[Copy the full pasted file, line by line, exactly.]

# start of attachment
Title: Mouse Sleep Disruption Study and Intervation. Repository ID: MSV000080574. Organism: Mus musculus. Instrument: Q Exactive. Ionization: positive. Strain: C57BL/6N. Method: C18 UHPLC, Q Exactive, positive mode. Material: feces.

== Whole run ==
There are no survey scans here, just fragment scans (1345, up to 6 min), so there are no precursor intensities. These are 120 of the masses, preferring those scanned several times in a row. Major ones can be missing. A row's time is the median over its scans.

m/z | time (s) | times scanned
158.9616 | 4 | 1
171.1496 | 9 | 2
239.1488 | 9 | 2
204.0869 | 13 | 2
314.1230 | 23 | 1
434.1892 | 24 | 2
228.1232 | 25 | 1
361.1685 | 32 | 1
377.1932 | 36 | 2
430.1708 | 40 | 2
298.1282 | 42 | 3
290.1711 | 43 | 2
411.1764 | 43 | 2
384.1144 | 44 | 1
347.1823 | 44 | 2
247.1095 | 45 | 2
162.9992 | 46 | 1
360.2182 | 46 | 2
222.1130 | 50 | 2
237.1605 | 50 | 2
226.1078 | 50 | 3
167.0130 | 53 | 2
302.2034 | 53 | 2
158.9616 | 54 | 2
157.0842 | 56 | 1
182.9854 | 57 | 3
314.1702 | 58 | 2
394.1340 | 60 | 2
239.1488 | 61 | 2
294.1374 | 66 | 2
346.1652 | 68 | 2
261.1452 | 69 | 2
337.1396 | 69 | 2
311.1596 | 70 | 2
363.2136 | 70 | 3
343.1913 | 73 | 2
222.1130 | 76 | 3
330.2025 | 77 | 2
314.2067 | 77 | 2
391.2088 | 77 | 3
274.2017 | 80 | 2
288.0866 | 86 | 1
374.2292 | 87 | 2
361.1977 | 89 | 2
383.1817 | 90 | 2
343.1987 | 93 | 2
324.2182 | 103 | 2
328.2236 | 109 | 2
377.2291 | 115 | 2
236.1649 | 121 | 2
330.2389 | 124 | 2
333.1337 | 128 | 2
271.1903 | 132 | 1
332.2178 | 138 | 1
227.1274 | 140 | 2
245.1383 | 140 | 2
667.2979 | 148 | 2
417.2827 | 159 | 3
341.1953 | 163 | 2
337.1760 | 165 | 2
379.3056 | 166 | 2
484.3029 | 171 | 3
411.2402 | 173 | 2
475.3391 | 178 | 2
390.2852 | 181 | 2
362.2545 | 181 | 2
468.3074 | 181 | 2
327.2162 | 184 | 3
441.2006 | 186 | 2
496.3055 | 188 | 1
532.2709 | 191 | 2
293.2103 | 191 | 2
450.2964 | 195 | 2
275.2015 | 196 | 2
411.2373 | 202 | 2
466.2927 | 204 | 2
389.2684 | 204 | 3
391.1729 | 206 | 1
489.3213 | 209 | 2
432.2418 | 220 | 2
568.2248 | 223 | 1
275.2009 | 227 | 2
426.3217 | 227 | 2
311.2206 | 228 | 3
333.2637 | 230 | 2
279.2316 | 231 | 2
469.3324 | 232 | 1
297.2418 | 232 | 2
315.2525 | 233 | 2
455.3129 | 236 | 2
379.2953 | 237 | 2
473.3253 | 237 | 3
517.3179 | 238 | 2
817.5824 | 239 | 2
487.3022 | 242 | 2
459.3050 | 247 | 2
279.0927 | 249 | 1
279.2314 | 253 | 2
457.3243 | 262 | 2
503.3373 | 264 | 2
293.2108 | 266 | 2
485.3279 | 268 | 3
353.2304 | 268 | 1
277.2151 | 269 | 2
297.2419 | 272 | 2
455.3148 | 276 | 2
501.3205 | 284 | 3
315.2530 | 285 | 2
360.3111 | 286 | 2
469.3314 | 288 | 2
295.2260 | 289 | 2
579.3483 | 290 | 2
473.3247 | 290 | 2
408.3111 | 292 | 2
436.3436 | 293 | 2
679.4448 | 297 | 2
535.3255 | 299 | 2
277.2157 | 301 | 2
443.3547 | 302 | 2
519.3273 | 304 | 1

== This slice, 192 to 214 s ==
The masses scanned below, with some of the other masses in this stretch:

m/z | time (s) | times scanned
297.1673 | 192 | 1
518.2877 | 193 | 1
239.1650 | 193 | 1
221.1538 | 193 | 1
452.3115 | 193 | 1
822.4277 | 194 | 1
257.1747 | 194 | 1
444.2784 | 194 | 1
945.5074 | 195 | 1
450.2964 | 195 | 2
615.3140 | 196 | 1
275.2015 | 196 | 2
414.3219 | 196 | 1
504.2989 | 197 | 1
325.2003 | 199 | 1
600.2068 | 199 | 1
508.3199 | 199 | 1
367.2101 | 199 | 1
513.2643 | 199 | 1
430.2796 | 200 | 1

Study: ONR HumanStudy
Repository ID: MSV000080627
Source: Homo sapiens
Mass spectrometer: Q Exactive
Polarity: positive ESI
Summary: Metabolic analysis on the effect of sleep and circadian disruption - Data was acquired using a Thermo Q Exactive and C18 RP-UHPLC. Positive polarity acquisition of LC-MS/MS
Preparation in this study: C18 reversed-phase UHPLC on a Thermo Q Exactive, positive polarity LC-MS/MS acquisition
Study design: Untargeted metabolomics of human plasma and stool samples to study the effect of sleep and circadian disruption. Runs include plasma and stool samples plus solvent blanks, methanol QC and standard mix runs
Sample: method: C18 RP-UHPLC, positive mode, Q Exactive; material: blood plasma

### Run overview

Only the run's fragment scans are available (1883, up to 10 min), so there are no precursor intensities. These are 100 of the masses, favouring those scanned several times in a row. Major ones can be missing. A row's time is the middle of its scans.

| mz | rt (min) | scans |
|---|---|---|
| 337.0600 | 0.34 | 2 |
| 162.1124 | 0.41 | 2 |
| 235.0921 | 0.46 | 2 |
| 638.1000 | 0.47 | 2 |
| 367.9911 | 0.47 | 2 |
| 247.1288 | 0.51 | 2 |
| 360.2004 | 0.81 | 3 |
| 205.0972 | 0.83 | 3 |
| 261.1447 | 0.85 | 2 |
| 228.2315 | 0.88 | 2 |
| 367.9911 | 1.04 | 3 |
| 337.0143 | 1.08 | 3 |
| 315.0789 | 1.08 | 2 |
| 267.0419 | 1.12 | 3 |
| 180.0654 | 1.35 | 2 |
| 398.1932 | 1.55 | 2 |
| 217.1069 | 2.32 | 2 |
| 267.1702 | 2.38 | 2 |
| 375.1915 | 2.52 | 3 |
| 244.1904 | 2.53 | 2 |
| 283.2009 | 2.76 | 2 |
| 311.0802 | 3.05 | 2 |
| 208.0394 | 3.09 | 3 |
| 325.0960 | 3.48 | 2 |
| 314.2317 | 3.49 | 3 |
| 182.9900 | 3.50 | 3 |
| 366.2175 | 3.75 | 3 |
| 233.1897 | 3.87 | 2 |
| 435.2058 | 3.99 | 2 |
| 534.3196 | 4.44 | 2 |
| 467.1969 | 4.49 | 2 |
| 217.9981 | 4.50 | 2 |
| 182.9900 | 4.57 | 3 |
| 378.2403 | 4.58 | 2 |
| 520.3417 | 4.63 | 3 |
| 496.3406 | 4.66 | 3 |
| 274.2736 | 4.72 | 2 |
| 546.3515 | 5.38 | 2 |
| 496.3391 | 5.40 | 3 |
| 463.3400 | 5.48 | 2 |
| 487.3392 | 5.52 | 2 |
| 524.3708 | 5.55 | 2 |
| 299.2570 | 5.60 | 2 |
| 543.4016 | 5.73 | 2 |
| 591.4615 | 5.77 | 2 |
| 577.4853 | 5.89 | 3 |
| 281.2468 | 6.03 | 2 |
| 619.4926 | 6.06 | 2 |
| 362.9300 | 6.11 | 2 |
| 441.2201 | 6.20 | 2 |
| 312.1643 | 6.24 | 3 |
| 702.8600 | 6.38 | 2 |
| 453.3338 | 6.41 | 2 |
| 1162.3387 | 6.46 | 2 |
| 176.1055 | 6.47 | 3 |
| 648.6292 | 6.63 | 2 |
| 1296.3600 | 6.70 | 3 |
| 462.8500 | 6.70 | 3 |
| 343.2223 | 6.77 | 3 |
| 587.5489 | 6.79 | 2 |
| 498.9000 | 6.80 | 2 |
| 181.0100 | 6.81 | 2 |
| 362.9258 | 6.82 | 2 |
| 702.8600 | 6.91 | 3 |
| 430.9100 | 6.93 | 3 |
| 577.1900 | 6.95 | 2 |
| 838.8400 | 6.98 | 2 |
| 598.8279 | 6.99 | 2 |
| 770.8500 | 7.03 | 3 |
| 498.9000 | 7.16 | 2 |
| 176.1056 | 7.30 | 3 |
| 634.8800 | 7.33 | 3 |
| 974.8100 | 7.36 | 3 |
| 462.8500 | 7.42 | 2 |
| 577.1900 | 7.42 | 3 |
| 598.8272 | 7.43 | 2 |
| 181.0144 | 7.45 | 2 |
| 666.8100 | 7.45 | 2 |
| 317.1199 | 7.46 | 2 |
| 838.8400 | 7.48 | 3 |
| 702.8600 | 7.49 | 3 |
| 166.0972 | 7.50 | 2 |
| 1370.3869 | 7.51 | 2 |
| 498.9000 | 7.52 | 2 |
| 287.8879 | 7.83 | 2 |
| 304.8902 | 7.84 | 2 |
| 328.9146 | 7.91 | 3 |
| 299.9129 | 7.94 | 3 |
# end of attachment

Title: Mouse Sleep Disruption Study and Intervation. Repository ID: MSV000080574. Organism: Mus musculus. Instrument: Q Exactive. Ionization: positive. Strain: C57BL/6N. Method: C18 UHPLC, Q Exactive, positive mode. Material: feces.

== Whole run ==
There are no survey scans here, just fragment scans (1345, up to 6 min), so there are no precursor intensities. These are 120 of the masses, preferring those scanned several times in a row. Major ones can be missing. A row's time is the median over its scans.

m/z | time (s) | times scanned
158.9616 | 4 | 1
171.1496 | 9 | 2
239.1488 | 9 | 2
204.0869 | 13 | 2
314.1230 | 23 | 1
434.1892 | 24 | 2
228.1232 | 25 | 1
361.1685 | 32 | 1
377.1932 | 36 | 2
430.1708 | 40 | 2
298.1282 | 42 | 3
290.1711 | 43 | 2
411.1764 | 43 | 2
384.1144 | 44 | 1
347.1823 | 44 | 2
247.1095 | 45 | 2
162.9992 | 46 | 1
360.2182 | 46 | 2
222.1130 | 50 | 2
237.1605 | 50 | 2
226.1078 | 50 | 3
167.0130 | 53 | 2
302.2034 | 53 | 2
158.9616 | 54 | 2
157.0842 | 56 | 1
182.9854 | 57 | 3
314.1702 | 58 | 2
394.1340 | 60 | 2
239.1488 | 61 | 2
294.1374 | 66 | 2
346.1652 | 68 | 2
261.1452 | 69 | 2
337.1396 | 69 | 2
311.1596 | 70 | 2
363.2136 | 70 | 3
343.1913 | 73 | 2
222.1130 | 76 | 3
330.2025 | 77 | 2
314.2067 | 77 | 2
391.2088 | 77 | 3
274.2017 | 80 | 2
288.0866 | 86 | 1
374.2292 | 87 | 2
361.1977 | 89 | 2
383.1817 | 90 | 2
343.1987 | 93 | 2
324.2182 | 103 | 2
328.2236 | 109 | 2
377.2291 | 115 | 2
236.1649 | 121 | 2
330.2389 | 124 | 2
333.1337 | 128 | 2
271.1903 | 132 | 1
332.2178 | 138 | 1
227.1274 | 140 | 2
245.1383 | 140 | 2
667.2979 | 148 | 2
417.2827 | 159 | 3
341.1953 | 163 | 2
337.1760 | 165 | 2
379.3056 | 166 | 2
484.3029 | 171 | 3
411.2402 | 173 | 2
475.3391 | 178 | 2
390.2852 | 181 | 2
362.2545 | 181 | 2
468.3074 | 181 | 2
327.2162 | 184 | 3
441.2006 | 186 | 2
496.3055 | 188 | 1
532.2709 | 191 | 2
293.2103 | 191 | 2
450.2964 | 195 | 2
275.2015 | 196 | 2
411.2373 | 202 | 2
466.2927 | 204 | 2
389.2684 | 204 | 3
391.1729 | 206 | 1
489.3213 | 209 | 2
432.2418 | 220 | 2
568.2248 | 223 | 1
275.2009 | 227 | 2
426.3217 | 227 | 2
311.2206 | 228 | 3
333.2637 | 230 | 2
279.2316 | 231 | 2
469.3324 | 232 | 1
297.2418 | 232 | 2
315.2525 | 233 | 2
455.3129 | 236 | 2
379.2953 | 237 | 2
473.3253 | 237 | 3
517.3179 | 238 | 2
817.5824 | 239 | 2
487.3022 | 242 | 2
459.3050 | 247 | 2
279.0927 | 249 | 1
279.2314 | 253 | 2
457.3243 | 262 | 2
503.3373 | 264 | 2
293.2108 | 266 | 2
485.3279 | 268 | 3
353.2304 | 268 | 1
277.2151 | 269 | 2
297.2419 | 272 | 2
455.3148 | 276 | 2
501.3205 | 284 | 3
315.2530 | 285 | 2
360.3111 | 286 | 2
469.3314 | 288 | 2
295.2260 | 289 | 2
579.3483 | 290 | 2
473.3247 | 290 | 2
408.3111 | 292 | 2
436.3436 | 293 | 2
679.4448 | 297 | 2
535.3255 | 299 | 2
277.2157 | 301 | 2
443.3547 | 302 | 2
519.3273 | 304 | 1

== This slice, 192 to 214 s ==
The masses scanned below, with some of the other masses in this stretch:

m/z | time (s) | times scanned
297.1673 | 192 | 1
518.2877 | 193 | 1
239.1650 | 193 | 1
221.1538 | 193 | 1
452.3115 | 193 | 1
822.4277 | 194 | 1
257.1747 | 194 | 1
444.2784 | 194 | 1
945.5074 | 195 | 1
450.2964 | 195 | 2
615.3140 | 196 | 1
275.2015 | 196 | 2
414.3219 | 196 | 1
504.2989 | 197 | 1
325.2003 | 199 | 1
600.2068 | 199 | 1
508.3199 | 199 | 1
367.2101 | 199 | 1
513.2643 | 199 | 1
430.2796 | 200 | 1

Study: ONR HumanStudy
Repository ID: MSV000080627
Source: Homo sapiens
Mass spectrometer: Q Exactive
Polarity: positive ESI
Summary: Metabolic analysis on the effect of sleep and circadian disruption - Data was acquired using a Thermo Q Exactive and C18 RP-UHPLC. Positive polarity acquisition of LC-MS/MS
Preparation in this study: C18 reversed-phase UHPLC on a Thermo Q Exactive, positive polarity LC-MS/MS acquisition
Study design: Untargeted metabolomics of human plasma and stool samples to study the effect of sleep and circadian disruption. Runs include plasma and stool samples plus solvent blanks, methanol QC and standard mix runs
Sample: method: C18 RP-UHPLC, positive mode, Q Exactive; material: blood plasma

### Run overview

Only the run's fragment scans are available (1883, up to 10 min), so there are no precursor intensities. These are 100 of the masses, favouring those scanned several times in a row. Major ones can be missing. A row's time is the middle of its scans.

| mz | rt (min) | scans |
|---|---|---|
| 337.0600 | 0.34 | 2 |
| 162.1124 | 0.41 | 2 |
| 235.0921 | 0.46 | 2 |
| 638.1000 | 0.47 | 2 |
| 367.9911 | 0.47 | 2 |
| 247.1288 | 0.51 | 2 |
| 360.2004 | 0.81 | 3 |
| 205.0972 | 0.83 | 3 |
| 261.1447 | 0.85 | 2 |
| 228.2315 | 0.88 | 2 |
| 367.9911 | 1.04 | 3 |
| 337.0143 | 1.08 | 3 |
| 315.0789 | 1.08 | 2 |
| 267.0419 | 1.12 | 3 |
| 180.0654 | 1.35 | 2 |
| 398.1932 | 1.55 | 2 |
| 217.1069 | 2.32 | 2 |
| 267.1702 | 2.38 | 2 |
| 375.1915 | 2.52 | 3 |
| 244.1904 | 2.53 | 2 |
| 283.2009 | 2.76 | 2 |
| 311.0802 | 3.05 | 2 |
| 208.0394 | 3.09 | 3 |
| 325.0960 | 3.48 | 2 |
| 314.2317 | 3.49 | 3 |
| 182.9900 | 3.50 | 3 |
| 366.2175 | 3.75 | 3 |
| 233.1897 | 3.87 | 2 |
| 435.2058 | 3.99 | 2 |
| 534.3196 | 4.44 | 2 |
| 467.1969 | 4.49 | 2 |
| 217.9981 | 4.50 | 2 |
| 182.9900 | 4.57 | 3 |
| 378.2403 | 4.58 | 2 |
| 520.3417 | 4.63 | 3 |
| 496.3406 | 4.66 | 3 |
| 274.2736 | 4.72 | 2 |
| 546.3515 | 5.38 | 2 |
| 496.3391 | 5.40 | 3 |
| 463.3400 | 5.48 | 2 |
| 487.3392 | 5.52 | 2 |
| 524.3708 | 5.55 | 2 |
| 299.2570 | 5.60 | 2 |
| 543.4016 | 5.73 | 2 |
| 591.4615 | 5.77 | 2 |
| 577.4853 | 5.89 | 3 |
| 281.2468 | 6.03 | 2 |
| 619.4926 | 6.06 | 2 |
| 362.9300 | 6.11 | 2 |
| 441.2201 | 6.20 | 2 |
| 312.1643 | 6.24 | 3 |
| 702.8600 | 6.38 | 2 |
| 453.3338 | 6.41 | 2 |
| 1162.3387 | 6.46 | 2 |
| 176.1055 | 6.47 | 3 |
| 648.6292 | 6.63 | 2 |
| 1296.3600 | 6.70 | 3 |
| 462.8500 | 6.70 | 3 |
| 343.2223 | 6.77 | 3 |
| 587.5489 | 6.79 | 2 |
| 498.9000 | 6.80 | 2 |
| 181.0100 | 6.81 | 2 |
| 362.9258 | 6.82 | 2 |
| 702.8600 | 6.91 | 3 |
| 430.9100 | 6.93 | 3 |
| 577.1900 | 6.95 | 2 |
| 838.8400 | 6.98 | 2 |
| 598.8279 | 6.99 | 2 |
| 770.8500 | 7.03 | 3 |
| 498.9000 | 7.16 | 2 |
| 176.1056 | 7.30 | 3 |
| 634.8800 | 7.33 | 3 |
| 974.8100 | 7.36 | 3 |
| 462.8500 | 7.42 | 2 |
| 577.1900 | 7.42 | 3 |
| 598.8272 | 7.43 | 2 |
| 181.0144 | 7.45 | 2 |
| 666.8100 | 7.45 | 2 |
| 317.1199 | 7.46 | 2 |
| 838.8400 | 7.48 | 3 |
| 702.8600 | 7.49 | 3 |
| 166.0972 | 7.50 | 2 |
| 1370.3869 | 7.51 | 2 |
| 498.9000 | 7.52 | 2 |
| 287.8879 | 7.83 | 2 |
| 304.8902 | 7.84 | 2 |
| 328.9146 | 7.91 | 3 |
| 299.9129 | 7.94 | 3 |